Universitat de Barcelona (UB)
An important issue addressed by philosophers of science is the question of “scientific realism”: When, and why, should we believe in the truth or approximate truth of the contents of our best science, when those contents concern facts and entities that are not empirically accessible in any direct sense? The stance I defend urges caution regarding much of the content of fundamental physical theories, but confidence in our knowledge of the existence of many theoretical entities (and their core properties) in physics — including black holes. Using comparisons with examples from earlier periods in the history of physics, I will discuss the attitudes that are justified for philosophers (and the public) to have concerning current black hole physics, and how things are somewhat different for black hole physicists themselves.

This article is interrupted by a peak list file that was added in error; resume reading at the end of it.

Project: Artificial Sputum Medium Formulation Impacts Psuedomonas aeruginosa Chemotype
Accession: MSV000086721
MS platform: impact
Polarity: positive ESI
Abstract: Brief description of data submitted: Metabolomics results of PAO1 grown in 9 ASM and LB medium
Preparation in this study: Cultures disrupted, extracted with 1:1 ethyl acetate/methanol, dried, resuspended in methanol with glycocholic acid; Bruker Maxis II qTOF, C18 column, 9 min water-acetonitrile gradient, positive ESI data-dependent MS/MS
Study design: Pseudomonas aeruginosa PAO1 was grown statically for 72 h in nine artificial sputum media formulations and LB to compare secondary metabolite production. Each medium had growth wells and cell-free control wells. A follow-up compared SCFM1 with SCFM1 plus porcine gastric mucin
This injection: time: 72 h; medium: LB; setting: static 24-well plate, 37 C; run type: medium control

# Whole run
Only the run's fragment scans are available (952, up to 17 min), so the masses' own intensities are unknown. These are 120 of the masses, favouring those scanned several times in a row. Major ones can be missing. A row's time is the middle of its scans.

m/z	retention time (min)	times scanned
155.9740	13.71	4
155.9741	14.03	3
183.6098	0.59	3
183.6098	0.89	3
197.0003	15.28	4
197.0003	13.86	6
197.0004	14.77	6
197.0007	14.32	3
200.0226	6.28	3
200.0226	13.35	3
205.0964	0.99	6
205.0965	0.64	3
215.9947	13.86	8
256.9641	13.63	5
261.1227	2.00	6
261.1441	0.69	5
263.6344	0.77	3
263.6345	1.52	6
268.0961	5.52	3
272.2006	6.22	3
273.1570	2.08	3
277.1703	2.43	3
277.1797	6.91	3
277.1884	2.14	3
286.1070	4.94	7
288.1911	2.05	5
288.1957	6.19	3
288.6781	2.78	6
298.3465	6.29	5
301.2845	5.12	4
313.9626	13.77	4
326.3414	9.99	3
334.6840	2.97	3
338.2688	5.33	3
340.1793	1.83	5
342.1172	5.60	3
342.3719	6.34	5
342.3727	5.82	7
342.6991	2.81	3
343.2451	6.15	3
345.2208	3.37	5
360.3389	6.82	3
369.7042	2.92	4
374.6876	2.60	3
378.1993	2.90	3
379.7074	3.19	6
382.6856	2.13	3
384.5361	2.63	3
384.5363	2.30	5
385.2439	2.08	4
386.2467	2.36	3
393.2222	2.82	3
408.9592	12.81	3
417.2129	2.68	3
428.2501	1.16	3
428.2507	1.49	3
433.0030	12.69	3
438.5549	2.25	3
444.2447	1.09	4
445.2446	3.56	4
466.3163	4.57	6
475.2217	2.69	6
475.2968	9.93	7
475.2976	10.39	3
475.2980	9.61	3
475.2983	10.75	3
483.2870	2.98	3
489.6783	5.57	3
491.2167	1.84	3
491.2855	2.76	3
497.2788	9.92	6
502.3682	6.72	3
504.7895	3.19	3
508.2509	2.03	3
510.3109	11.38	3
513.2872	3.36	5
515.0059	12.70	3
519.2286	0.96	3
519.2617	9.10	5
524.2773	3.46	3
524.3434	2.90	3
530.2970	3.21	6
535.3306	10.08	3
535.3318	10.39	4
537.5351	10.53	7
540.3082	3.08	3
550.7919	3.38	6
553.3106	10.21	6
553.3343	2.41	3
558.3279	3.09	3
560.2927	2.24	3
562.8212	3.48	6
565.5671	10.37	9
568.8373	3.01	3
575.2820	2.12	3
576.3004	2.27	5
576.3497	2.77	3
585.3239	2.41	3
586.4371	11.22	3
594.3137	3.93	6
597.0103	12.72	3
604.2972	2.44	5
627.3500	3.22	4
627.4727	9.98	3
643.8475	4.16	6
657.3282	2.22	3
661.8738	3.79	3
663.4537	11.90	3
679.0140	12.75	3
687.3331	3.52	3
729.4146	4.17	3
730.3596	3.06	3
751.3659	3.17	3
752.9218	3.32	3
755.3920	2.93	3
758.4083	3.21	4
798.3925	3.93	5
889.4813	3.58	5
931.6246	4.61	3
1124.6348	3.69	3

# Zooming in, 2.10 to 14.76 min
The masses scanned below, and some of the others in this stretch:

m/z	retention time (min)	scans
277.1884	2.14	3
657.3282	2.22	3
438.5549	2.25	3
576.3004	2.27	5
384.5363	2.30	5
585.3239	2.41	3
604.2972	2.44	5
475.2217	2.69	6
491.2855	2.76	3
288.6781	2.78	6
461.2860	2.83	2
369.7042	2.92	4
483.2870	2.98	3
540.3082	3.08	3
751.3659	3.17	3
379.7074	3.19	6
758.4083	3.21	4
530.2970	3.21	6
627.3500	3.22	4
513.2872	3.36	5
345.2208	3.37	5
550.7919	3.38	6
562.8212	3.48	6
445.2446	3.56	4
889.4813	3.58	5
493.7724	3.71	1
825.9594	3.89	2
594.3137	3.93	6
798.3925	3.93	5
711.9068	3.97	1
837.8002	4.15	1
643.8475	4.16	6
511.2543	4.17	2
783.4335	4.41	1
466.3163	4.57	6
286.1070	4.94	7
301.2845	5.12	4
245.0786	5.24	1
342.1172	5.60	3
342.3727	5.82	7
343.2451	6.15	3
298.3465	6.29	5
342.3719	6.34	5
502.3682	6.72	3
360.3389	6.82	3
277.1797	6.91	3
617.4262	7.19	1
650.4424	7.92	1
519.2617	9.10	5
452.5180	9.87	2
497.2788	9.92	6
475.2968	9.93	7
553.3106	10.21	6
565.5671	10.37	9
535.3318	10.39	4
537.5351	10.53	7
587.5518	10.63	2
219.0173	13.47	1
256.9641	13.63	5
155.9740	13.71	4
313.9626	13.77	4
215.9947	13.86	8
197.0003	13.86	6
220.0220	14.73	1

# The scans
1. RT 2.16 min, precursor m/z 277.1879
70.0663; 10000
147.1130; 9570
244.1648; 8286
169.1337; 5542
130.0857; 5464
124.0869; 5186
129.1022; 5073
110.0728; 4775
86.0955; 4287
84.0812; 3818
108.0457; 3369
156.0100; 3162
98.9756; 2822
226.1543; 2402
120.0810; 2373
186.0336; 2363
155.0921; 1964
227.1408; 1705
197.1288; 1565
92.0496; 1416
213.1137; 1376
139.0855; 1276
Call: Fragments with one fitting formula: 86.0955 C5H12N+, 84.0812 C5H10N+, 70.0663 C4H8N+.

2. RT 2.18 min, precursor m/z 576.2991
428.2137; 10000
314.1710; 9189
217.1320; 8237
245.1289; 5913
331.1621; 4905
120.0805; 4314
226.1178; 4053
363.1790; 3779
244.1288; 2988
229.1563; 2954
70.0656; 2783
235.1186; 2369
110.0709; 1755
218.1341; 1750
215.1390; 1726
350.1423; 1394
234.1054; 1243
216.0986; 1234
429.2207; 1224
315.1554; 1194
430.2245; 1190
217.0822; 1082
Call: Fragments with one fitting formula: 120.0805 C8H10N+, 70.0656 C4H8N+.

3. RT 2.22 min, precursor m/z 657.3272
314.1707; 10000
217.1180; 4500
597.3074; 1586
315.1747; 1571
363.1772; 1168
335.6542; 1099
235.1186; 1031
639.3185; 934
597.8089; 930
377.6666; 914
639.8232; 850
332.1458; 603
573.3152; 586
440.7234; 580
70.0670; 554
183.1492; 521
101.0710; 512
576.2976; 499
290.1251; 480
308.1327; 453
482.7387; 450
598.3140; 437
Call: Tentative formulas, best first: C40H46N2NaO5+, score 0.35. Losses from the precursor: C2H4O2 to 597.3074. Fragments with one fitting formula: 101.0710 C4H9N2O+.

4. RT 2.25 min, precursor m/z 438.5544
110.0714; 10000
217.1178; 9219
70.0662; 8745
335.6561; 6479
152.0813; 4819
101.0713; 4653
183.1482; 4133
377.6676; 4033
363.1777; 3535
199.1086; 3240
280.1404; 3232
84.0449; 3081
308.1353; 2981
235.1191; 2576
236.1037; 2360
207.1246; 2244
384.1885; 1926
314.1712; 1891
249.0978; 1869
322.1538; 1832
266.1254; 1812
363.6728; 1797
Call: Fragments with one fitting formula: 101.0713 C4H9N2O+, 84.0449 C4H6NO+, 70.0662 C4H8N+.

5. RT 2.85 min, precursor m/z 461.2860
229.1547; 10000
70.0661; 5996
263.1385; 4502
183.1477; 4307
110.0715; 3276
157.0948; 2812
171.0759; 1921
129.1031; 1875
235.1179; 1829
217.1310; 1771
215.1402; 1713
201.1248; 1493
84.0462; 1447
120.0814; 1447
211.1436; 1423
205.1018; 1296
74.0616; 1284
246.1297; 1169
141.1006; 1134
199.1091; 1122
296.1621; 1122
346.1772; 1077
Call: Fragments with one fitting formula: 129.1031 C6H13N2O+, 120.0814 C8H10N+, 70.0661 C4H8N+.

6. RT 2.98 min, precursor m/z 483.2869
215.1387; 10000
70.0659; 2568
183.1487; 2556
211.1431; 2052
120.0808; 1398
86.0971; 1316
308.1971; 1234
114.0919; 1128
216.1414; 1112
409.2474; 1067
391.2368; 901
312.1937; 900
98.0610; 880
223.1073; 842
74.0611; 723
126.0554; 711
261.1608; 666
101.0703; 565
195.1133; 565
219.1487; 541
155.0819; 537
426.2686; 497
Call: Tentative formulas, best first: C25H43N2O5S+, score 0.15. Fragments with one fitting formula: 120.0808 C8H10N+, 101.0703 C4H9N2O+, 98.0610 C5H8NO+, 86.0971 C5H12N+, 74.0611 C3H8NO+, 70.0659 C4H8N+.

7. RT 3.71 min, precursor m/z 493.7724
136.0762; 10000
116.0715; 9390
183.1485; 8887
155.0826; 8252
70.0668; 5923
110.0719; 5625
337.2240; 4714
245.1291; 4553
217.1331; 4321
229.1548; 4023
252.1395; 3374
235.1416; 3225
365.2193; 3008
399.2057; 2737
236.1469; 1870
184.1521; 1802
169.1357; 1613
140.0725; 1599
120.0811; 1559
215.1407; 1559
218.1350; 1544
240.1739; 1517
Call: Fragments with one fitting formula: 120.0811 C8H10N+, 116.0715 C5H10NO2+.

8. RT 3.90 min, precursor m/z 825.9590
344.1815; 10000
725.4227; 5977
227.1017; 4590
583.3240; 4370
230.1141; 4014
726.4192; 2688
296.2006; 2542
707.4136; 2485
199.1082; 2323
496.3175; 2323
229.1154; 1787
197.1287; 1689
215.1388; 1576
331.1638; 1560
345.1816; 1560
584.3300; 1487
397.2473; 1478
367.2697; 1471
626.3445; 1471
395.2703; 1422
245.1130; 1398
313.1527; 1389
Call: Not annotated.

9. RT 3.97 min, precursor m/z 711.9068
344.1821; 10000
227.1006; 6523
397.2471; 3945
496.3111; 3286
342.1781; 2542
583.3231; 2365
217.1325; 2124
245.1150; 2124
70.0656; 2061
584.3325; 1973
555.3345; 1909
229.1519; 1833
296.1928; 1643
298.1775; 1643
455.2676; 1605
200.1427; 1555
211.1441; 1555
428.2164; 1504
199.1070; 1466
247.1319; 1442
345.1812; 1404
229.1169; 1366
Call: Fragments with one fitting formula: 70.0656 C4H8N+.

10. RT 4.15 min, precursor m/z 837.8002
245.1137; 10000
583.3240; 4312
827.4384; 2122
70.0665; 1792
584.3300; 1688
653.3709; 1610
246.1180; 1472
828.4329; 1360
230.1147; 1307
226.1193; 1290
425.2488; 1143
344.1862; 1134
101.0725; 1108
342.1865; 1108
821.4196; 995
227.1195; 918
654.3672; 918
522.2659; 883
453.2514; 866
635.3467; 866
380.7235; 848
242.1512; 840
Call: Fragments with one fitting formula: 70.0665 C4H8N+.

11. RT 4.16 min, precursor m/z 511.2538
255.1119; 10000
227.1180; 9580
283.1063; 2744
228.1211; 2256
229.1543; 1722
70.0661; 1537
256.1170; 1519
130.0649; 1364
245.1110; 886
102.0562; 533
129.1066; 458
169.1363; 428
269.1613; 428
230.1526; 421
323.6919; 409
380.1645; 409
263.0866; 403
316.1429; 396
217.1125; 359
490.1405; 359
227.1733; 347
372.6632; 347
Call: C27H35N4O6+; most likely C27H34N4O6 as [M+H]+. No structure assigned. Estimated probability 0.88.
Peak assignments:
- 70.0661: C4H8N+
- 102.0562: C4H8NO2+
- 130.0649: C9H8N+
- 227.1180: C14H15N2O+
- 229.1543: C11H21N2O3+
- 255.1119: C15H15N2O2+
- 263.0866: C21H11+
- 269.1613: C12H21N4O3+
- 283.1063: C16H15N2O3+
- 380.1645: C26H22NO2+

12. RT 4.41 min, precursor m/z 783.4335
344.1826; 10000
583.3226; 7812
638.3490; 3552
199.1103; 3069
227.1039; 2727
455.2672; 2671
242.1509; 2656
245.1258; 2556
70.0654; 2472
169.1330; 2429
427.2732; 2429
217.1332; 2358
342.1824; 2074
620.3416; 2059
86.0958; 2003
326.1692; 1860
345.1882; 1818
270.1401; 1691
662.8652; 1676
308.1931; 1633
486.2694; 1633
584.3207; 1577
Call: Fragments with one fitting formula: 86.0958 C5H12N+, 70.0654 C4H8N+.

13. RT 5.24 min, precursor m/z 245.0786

Vienna University of Technology
We consider two-dimensional dilation gravity models in the presence of (topological) matter fields. These theories do not propagate bulk degrees of freedom, therefore, its classical dynamics corresponds to one-dimensional actions located at the boundary of the space-time. We analyze and compare the properties of these actions with similar features observed in the semi-classical behavior of the SYK model and its suitable extensions.